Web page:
Last night, the London Olympics came to an end and entered the history books. This Olympics marked the first time every nation had at least one woman on its team.
Jen Floyd Engel, writer for FOX Sports, decided to take on this topic in her Aug. 7 article "Games of the Girls? Not really". In the article, she discusses how it is a myth to say that this is the games of women when women are being criticized by other women and by social media. I would like to take on some of the points she makes.
Engel says, "No, this is no longer a participation issue, or about equality. Women are playing and winning. The danger is that we confuse this with power, girl or otherwise. Real power is not being allowed to compete. It is being allowed to compete without conditions."
I have to say that while I have only been paying attention to the Olympic coverage that occurred while the events where being telecast, I never once heard the word "equality" uttered anywhere but Engel's article. Inclusion and participation are not the same thing as equality. There is a clear difference. I also never heard the women's accomplishments referred to as power, merely proud accomplishments.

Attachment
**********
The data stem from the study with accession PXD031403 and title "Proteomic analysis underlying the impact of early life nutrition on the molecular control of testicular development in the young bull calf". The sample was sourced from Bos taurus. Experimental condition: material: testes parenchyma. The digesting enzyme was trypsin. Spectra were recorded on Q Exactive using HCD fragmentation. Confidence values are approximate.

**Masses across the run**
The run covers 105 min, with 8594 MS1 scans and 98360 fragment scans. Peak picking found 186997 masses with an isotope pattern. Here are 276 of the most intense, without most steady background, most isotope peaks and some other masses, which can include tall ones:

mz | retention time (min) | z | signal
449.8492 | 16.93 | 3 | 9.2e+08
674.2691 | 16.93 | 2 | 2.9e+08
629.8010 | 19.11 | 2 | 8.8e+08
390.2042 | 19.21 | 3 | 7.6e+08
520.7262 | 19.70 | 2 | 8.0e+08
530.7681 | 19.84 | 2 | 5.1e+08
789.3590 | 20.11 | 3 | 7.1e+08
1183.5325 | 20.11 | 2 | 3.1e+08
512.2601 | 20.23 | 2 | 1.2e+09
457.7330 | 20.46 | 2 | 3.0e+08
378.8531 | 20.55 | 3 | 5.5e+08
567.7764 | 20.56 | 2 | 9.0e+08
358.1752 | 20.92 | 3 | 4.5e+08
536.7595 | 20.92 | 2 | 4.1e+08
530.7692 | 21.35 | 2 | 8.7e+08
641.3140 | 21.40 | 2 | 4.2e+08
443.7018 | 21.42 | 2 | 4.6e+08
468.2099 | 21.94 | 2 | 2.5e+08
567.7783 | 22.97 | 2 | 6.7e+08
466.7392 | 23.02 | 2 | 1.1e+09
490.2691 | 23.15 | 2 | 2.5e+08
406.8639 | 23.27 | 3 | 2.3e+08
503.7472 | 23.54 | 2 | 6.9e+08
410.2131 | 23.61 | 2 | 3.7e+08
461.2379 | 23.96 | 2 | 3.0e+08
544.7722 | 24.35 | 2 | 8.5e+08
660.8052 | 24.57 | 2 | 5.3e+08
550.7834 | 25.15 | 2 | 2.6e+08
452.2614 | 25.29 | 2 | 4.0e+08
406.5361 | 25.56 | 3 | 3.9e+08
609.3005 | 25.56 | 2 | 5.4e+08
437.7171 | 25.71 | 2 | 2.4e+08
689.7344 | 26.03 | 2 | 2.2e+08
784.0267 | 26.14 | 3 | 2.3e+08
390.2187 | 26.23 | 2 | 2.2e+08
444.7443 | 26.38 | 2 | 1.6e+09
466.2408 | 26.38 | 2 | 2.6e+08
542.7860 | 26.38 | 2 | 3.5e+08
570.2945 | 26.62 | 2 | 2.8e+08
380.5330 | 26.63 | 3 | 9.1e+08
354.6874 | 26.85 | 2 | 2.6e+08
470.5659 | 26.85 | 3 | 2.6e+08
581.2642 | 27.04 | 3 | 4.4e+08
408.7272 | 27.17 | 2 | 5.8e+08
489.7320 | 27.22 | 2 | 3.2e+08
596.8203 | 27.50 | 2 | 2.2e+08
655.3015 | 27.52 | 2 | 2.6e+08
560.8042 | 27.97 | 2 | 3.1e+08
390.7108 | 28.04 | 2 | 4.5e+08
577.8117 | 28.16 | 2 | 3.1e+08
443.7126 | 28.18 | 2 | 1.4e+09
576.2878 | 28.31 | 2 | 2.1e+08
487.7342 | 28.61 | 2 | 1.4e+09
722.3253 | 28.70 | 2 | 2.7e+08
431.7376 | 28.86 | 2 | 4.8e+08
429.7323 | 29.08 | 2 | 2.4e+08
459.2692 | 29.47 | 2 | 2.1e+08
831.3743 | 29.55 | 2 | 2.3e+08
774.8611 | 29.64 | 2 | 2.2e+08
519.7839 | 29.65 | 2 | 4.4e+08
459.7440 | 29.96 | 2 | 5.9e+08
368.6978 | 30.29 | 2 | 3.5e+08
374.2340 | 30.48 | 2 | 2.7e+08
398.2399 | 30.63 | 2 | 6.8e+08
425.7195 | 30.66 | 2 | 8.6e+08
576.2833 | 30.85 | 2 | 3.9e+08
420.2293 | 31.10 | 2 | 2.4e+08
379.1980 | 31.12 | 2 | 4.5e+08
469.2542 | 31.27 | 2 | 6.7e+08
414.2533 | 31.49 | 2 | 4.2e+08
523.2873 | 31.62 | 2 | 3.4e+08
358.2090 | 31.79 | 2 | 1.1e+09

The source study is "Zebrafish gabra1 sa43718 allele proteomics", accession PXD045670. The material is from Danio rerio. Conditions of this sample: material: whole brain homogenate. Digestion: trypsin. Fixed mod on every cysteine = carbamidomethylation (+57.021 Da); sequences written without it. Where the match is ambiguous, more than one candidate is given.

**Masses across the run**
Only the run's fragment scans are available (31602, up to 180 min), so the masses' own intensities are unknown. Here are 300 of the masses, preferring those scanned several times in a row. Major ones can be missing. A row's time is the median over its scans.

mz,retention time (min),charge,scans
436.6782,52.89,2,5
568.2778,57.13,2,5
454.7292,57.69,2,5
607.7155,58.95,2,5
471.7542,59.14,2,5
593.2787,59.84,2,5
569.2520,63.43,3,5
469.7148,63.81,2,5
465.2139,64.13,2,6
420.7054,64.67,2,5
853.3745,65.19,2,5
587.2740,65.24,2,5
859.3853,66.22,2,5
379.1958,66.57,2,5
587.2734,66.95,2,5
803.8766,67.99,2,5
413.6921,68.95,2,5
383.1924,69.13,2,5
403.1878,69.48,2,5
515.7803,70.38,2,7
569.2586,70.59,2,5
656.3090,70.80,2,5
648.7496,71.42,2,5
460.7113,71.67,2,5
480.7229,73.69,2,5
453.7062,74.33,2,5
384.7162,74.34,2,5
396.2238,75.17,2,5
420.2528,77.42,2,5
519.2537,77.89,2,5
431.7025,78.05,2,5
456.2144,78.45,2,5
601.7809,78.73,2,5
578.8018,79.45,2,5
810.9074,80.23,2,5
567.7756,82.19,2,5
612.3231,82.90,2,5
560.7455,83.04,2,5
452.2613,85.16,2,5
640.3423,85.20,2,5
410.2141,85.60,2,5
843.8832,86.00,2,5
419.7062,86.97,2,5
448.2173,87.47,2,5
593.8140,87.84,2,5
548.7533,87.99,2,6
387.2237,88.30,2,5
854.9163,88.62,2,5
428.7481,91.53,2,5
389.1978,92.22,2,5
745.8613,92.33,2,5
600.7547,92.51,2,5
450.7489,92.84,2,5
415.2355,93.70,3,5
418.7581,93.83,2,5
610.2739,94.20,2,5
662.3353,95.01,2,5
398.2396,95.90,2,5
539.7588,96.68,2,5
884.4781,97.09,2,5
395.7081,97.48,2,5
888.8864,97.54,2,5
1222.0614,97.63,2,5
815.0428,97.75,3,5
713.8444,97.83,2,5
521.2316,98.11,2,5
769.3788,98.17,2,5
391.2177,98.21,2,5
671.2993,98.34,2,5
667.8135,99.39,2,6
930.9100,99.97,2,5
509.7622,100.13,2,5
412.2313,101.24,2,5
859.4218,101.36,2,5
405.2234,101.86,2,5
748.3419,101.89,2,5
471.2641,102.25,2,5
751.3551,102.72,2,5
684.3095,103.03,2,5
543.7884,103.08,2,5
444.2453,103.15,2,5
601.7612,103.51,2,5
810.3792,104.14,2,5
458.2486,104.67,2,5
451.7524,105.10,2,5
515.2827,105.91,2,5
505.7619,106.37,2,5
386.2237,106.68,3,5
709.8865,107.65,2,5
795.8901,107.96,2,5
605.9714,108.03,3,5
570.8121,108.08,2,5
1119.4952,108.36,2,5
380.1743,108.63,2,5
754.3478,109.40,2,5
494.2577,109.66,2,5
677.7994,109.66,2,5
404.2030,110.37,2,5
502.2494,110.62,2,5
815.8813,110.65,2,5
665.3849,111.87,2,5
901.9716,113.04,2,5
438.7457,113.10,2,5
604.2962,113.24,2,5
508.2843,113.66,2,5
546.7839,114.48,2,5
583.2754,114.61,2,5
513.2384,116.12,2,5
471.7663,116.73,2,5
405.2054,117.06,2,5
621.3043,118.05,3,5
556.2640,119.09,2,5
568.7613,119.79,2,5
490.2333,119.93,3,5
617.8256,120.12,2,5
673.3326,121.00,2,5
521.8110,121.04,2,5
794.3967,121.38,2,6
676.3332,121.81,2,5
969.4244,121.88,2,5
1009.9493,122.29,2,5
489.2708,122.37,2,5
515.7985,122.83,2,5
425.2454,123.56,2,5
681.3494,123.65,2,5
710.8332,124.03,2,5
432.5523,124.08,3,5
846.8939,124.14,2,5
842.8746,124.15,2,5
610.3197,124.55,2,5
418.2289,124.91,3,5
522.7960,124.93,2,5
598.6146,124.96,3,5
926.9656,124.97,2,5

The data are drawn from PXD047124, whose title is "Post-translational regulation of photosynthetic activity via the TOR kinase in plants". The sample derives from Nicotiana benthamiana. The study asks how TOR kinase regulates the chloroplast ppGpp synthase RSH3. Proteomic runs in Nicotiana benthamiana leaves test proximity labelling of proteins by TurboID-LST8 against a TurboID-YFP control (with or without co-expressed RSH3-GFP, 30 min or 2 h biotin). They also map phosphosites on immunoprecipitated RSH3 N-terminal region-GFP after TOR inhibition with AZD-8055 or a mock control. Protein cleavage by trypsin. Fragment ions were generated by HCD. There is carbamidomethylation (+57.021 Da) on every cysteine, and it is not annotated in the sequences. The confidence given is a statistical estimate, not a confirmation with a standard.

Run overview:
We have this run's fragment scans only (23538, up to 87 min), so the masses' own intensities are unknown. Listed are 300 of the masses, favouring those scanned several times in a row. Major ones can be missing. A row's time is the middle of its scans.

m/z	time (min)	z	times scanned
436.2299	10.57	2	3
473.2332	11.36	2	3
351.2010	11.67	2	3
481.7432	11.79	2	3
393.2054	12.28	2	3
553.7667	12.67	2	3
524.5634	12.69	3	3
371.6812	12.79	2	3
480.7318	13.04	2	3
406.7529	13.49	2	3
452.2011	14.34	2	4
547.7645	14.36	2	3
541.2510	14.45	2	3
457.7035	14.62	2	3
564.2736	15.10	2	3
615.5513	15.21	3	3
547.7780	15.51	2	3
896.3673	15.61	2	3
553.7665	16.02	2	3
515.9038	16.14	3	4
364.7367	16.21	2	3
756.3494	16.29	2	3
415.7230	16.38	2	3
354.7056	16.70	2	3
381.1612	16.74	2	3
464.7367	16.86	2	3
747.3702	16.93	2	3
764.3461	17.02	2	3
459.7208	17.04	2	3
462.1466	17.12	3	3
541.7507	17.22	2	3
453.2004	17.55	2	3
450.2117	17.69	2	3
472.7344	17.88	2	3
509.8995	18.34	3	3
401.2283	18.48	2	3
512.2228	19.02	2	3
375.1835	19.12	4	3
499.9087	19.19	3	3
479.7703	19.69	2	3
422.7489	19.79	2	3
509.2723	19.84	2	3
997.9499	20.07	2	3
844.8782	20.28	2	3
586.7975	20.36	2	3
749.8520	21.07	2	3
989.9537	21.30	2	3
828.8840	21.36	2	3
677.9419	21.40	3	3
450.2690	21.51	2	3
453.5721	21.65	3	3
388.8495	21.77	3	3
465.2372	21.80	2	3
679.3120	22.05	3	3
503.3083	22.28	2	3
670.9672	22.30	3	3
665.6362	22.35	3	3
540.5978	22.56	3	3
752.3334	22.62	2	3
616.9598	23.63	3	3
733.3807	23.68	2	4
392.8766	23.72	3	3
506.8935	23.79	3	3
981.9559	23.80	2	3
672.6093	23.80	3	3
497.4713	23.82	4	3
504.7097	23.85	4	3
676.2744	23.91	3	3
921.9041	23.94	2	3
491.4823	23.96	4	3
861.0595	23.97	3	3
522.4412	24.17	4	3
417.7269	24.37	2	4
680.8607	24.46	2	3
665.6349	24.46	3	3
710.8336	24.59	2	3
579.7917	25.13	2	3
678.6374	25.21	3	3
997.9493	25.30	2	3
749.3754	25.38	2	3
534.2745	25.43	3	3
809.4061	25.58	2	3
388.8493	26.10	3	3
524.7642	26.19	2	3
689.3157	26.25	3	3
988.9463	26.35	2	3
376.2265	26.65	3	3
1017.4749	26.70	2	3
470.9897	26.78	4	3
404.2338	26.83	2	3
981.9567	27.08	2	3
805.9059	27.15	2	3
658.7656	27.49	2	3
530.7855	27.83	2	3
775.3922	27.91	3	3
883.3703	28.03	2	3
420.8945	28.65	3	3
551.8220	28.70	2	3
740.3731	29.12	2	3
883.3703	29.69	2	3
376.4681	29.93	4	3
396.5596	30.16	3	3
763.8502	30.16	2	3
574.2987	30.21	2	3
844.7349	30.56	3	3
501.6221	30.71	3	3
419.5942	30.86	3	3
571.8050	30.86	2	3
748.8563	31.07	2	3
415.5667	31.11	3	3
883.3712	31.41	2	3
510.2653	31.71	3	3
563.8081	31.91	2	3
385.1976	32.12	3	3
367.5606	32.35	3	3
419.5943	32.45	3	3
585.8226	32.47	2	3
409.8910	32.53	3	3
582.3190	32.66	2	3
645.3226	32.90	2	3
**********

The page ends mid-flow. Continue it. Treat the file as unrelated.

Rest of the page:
Engel discusses how many of the female athletes were criticized for their hairstyles, their uniforms, their sexiness or lack there of, about their reactions to winning/defeat. She talks about Saudi runner Wojdan Shaherkani who, on Twitter, was labeled the "prostitute of the Olympics".
She goes on to say, "We love those kinds of tales . . . because they are fairy tales, and fairy tales have happy endings and do not make us think or let us question ..."
There are many fairy tales in this country we go on telling even though we know they are not true. A prime example would be the lie that anyone can become successful. We all know those born disadvantaged have the odds against them, that true success is determined by one's access to quality education and one's childhood support network, but we keep on telling ourselves otherwise.
Finally, Engel says, "The easy columnist call would be to blame sexism, except that is intellectually dishonest." She goes on to say all the critics are other women.
Is this really an argument? We all know women are more critical of other women than men are. It's a well-known fact and unfortunately happens all the time.
What do you think? Are Engel's arguments valid ones?
Source: Games of the Girls? Not really